Japanese maples can add a splash of beautiful color to every yard. The red and purple leaves look great whether you have a large tree planted in the middle of your front yard or you have a collection of small, potted maples around your patio. Here’s how to keep them healthy as summer turns to fall.
The summer heat isn’t over yet.
If your home is on the border between the 9A and 9B hardiness zones, then your Japanese maples may have had a difficult summer. High temperatures and too much sunlight can overload the plant. If you have your maples in large pots and containers, keep them away from straight southern exposure for now; the relative shadiness of the east and north sides of your house are still the best places for them. If your tree is planted in the yard and you can’t shade it, make sure you protect the roots and base of the truck with a few inches of mulch. This will also help fight back the drought.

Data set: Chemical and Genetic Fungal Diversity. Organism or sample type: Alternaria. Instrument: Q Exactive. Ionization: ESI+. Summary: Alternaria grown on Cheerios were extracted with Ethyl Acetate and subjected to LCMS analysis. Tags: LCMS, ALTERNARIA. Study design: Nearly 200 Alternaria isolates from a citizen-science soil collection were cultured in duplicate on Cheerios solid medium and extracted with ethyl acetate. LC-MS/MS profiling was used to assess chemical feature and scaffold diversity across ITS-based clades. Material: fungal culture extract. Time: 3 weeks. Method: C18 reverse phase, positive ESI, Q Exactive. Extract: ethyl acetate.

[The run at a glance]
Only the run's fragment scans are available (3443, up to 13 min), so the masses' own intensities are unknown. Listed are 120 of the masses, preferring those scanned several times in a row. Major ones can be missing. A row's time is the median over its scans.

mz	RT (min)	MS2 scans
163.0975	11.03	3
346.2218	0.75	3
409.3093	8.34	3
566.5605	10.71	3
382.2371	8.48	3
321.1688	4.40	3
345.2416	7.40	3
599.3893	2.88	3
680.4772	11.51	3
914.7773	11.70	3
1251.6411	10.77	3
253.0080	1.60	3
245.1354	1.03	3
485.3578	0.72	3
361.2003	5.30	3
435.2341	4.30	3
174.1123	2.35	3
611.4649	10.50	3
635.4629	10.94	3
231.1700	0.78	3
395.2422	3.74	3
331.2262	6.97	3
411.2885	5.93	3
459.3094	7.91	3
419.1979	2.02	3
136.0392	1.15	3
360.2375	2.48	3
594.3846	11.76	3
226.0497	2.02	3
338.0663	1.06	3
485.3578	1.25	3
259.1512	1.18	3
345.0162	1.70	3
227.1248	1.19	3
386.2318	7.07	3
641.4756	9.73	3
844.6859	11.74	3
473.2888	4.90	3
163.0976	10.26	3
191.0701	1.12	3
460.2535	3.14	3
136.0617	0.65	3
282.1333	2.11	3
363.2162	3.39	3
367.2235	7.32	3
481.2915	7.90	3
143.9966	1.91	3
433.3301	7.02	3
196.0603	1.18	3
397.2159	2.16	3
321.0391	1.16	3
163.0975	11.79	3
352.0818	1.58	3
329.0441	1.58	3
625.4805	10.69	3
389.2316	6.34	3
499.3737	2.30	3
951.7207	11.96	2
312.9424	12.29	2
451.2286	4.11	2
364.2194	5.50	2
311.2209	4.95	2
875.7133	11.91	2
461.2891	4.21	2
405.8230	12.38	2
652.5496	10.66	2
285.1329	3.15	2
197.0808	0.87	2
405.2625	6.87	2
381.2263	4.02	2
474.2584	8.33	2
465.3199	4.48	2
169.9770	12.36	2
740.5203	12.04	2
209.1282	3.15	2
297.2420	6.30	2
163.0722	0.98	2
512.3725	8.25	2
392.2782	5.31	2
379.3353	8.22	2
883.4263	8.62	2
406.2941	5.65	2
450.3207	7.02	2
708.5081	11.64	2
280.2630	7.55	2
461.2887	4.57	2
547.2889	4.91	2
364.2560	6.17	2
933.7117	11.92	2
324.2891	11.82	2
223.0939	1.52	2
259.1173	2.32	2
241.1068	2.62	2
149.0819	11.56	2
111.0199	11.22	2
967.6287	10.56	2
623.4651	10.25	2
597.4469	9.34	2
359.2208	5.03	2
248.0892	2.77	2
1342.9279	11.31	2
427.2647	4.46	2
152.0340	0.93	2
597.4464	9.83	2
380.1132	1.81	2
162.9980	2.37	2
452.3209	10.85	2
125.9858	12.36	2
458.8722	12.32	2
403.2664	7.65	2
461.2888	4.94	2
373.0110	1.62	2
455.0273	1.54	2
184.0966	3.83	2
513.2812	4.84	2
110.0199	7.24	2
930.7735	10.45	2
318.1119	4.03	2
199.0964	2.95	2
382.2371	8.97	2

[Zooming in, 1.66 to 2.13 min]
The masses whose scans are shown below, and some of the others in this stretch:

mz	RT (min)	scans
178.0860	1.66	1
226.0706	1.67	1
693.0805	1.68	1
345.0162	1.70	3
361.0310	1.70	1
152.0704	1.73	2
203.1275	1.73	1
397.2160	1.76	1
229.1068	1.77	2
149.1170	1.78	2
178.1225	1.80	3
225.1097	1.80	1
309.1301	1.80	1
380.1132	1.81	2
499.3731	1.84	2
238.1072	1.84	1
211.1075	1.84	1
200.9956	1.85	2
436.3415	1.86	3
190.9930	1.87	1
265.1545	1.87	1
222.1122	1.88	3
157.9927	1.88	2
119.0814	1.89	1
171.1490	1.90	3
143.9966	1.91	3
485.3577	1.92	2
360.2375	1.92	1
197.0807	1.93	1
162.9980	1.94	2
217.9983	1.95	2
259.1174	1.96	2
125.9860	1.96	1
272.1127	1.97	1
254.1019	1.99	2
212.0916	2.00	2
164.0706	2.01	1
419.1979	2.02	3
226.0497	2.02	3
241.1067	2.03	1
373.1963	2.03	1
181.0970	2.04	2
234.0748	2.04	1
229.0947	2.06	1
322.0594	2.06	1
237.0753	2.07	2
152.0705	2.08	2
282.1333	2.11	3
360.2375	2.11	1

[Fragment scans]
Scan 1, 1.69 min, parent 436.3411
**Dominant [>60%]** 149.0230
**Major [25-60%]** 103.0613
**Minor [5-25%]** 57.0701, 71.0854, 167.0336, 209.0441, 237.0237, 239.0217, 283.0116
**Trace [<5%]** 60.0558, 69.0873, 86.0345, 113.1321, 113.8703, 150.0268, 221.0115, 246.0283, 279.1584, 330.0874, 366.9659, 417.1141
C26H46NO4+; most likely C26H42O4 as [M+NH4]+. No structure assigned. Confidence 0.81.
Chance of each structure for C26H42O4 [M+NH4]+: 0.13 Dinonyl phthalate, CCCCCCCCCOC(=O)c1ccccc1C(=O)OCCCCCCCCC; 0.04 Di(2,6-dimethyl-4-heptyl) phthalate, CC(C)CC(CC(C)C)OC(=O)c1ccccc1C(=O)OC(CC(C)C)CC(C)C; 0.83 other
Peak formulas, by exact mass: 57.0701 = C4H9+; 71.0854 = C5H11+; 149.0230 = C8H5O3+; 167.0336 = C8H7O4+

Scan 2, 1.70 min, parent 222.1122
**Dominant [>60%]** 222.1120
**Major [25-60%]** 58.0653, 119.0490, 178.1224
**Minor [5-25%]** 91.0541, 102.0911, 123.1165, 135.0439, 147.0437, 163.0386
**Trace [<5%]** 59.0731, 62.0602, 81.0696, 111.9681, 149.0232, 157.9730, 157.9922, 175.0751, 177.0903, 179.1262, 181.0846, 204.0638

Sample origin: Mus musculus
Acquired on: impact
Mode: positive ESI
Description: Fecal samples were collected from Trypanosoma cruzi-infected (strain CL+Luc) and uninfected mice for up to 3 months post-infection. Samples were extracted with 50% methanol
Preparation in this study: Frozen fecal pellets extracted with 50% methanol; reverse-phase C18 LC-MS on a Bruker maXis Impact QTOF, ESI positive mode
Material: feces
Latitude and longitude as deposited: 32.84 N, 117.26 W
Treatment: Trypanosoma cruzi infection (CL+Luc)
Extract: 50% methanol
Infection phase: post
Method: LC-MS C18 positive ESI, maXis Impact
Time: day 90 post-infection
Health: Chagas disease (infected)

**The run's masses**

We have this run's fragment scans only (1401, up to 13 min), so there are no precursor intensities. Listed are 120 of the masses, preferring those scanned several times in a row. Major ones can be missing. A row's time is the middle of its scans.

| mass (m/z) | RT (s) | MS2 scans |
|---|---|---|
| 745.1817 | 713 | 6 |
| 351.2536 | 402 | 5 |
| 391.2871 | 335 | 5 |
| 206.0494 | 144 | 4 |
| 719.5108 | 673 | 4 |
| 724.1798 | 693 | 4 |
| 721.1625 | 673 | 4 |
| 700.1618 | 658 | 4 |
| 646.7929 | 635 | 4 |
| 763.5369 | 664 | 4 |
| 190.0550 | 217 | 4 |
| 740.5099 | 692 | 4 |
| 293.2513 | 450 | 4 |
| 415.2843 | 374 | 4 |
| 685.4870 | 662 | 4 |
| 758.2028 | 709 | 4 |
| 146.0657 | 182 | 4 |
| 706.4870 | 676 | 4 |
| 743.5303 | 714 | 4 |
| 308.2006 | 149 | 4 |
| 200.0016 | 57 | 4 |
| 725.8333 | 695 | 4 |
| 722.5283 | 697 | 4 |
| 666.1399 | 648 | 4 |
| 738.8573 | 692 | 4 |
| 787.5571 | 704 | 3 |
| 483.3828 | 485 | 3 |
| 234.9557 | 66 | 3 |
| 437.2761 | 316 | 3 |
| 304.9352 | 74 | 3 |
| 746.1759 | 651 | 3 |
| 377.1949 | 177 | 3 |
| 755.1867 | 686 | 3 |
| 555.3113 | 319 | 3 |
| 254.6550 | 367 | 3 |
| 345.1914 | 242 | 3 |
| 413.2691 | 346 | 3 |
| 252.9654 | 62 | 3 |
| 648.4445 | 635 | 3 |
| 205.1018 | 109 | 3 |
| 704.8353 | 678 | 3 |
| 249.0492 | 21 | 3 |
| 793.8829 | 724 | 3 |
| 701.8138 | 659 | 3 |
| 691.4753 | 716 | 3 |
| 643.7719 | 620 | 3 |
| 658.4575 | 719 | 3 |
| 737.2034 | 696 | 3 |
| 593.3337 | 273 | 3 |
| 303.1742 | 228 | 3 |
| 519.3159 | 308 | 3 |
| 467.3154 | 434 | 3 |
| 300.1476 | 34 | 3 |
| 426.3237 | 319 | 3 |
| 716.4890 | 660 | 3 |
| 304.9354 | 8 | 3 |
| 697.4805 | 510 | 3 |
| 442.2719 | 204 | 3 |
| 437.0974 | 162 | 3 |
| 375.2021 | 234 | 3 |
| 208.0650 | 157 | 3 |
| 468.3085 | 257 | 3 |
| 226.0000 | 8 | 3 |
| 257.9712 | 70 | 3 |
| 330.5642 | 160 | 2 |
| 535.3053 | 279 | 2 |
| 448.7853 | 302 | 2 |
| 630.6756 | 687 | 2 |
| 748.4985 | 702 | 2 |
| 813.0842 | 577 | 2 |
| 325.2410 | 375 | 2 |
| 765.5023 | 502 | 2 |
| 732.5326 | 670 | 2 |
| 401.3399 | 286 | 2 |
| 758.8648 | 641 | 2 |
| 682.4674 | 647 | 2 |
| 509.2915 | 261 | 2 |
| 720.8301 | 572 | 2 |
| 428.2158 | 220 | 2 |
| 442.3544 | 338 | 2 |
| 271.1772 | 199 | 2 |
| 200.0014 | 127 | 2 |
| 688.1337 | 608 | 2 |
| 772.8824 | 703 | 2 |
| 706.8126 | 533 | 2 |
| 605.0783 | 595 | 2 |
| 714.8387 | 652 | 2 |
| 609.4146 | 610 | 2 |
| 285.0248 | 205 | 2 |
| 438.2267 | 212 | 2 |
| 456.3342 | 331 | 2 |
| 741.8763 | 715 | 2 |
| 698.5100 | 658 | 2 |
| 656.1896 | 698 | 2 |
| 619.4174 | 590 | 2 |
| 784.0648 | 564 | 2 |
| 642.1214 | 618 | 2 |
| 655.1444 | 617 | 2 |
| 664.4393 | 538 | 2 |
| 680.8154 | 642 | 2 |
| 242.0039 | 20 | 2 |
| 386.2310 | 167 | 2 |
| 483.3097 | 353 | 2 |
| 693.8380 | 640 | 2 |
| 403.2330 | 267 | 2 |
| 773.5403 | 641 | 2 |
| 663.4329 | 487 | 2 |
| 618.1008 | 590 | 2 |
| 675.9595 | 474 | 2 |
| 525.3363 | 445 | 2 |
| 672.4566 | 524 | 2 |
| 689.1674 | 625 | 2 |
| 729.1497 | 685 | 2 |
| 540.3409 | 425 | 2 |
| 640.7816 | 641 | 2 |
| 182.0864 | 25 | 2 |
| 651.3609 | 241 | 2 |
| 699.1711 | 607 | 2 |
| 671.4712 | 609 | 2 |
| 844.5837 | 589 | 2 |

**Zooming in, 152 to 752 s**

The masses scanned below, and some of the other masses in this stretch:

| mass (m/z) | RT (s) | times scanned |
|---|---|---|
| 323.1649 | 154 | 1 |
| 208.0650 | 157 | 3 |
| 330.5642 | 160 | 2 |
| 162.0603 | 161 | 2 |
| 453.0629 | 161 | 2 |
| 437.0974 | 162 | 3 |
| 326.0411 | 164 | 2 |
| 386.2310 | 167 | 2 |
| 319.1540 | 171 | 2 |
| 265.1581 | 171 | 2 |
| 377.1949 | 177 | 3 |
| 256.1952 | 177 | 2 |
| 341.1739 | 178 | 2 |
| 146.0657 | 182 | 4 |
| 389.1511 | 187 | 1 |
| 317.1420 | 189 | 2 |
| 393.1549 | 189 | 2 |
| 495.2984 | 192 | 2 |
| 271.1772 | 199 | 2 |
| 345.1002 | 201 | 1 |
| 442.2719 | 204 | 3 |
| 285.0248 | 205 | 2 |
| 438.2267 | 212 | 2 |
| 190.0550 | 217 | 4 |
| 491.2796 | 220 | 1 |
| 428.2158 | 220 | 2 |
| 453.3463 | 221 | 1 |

Diagnose leaf damage carefully.
If something is wrong with a plant, the general rule is that it’s been watered too much or it’s been watered too little. Plants can have the same withered leaves and yellow patches either way. But, unless you’ve been watering your Japanese maples frequently, the usual Texas culprit is too little water. So make sure both planted and potted maples have a good layer of mulch to hold in water.
But some leaf damage isn’t a sign of drying out. If you see irregular patches of crispy leaves, that could be sun damage. If most of the problem is concentrated on the southern side of a planted tree, it’s almost certainly the sun, so don’t increase your watering schedule just yet. While potted plants can just be relocated, on planted trees all you can do is remove the damaged leaves.
For more tips on how to care for your Japanese maples, or to add more varieties to your yard, go to Chambersville Tree Farm.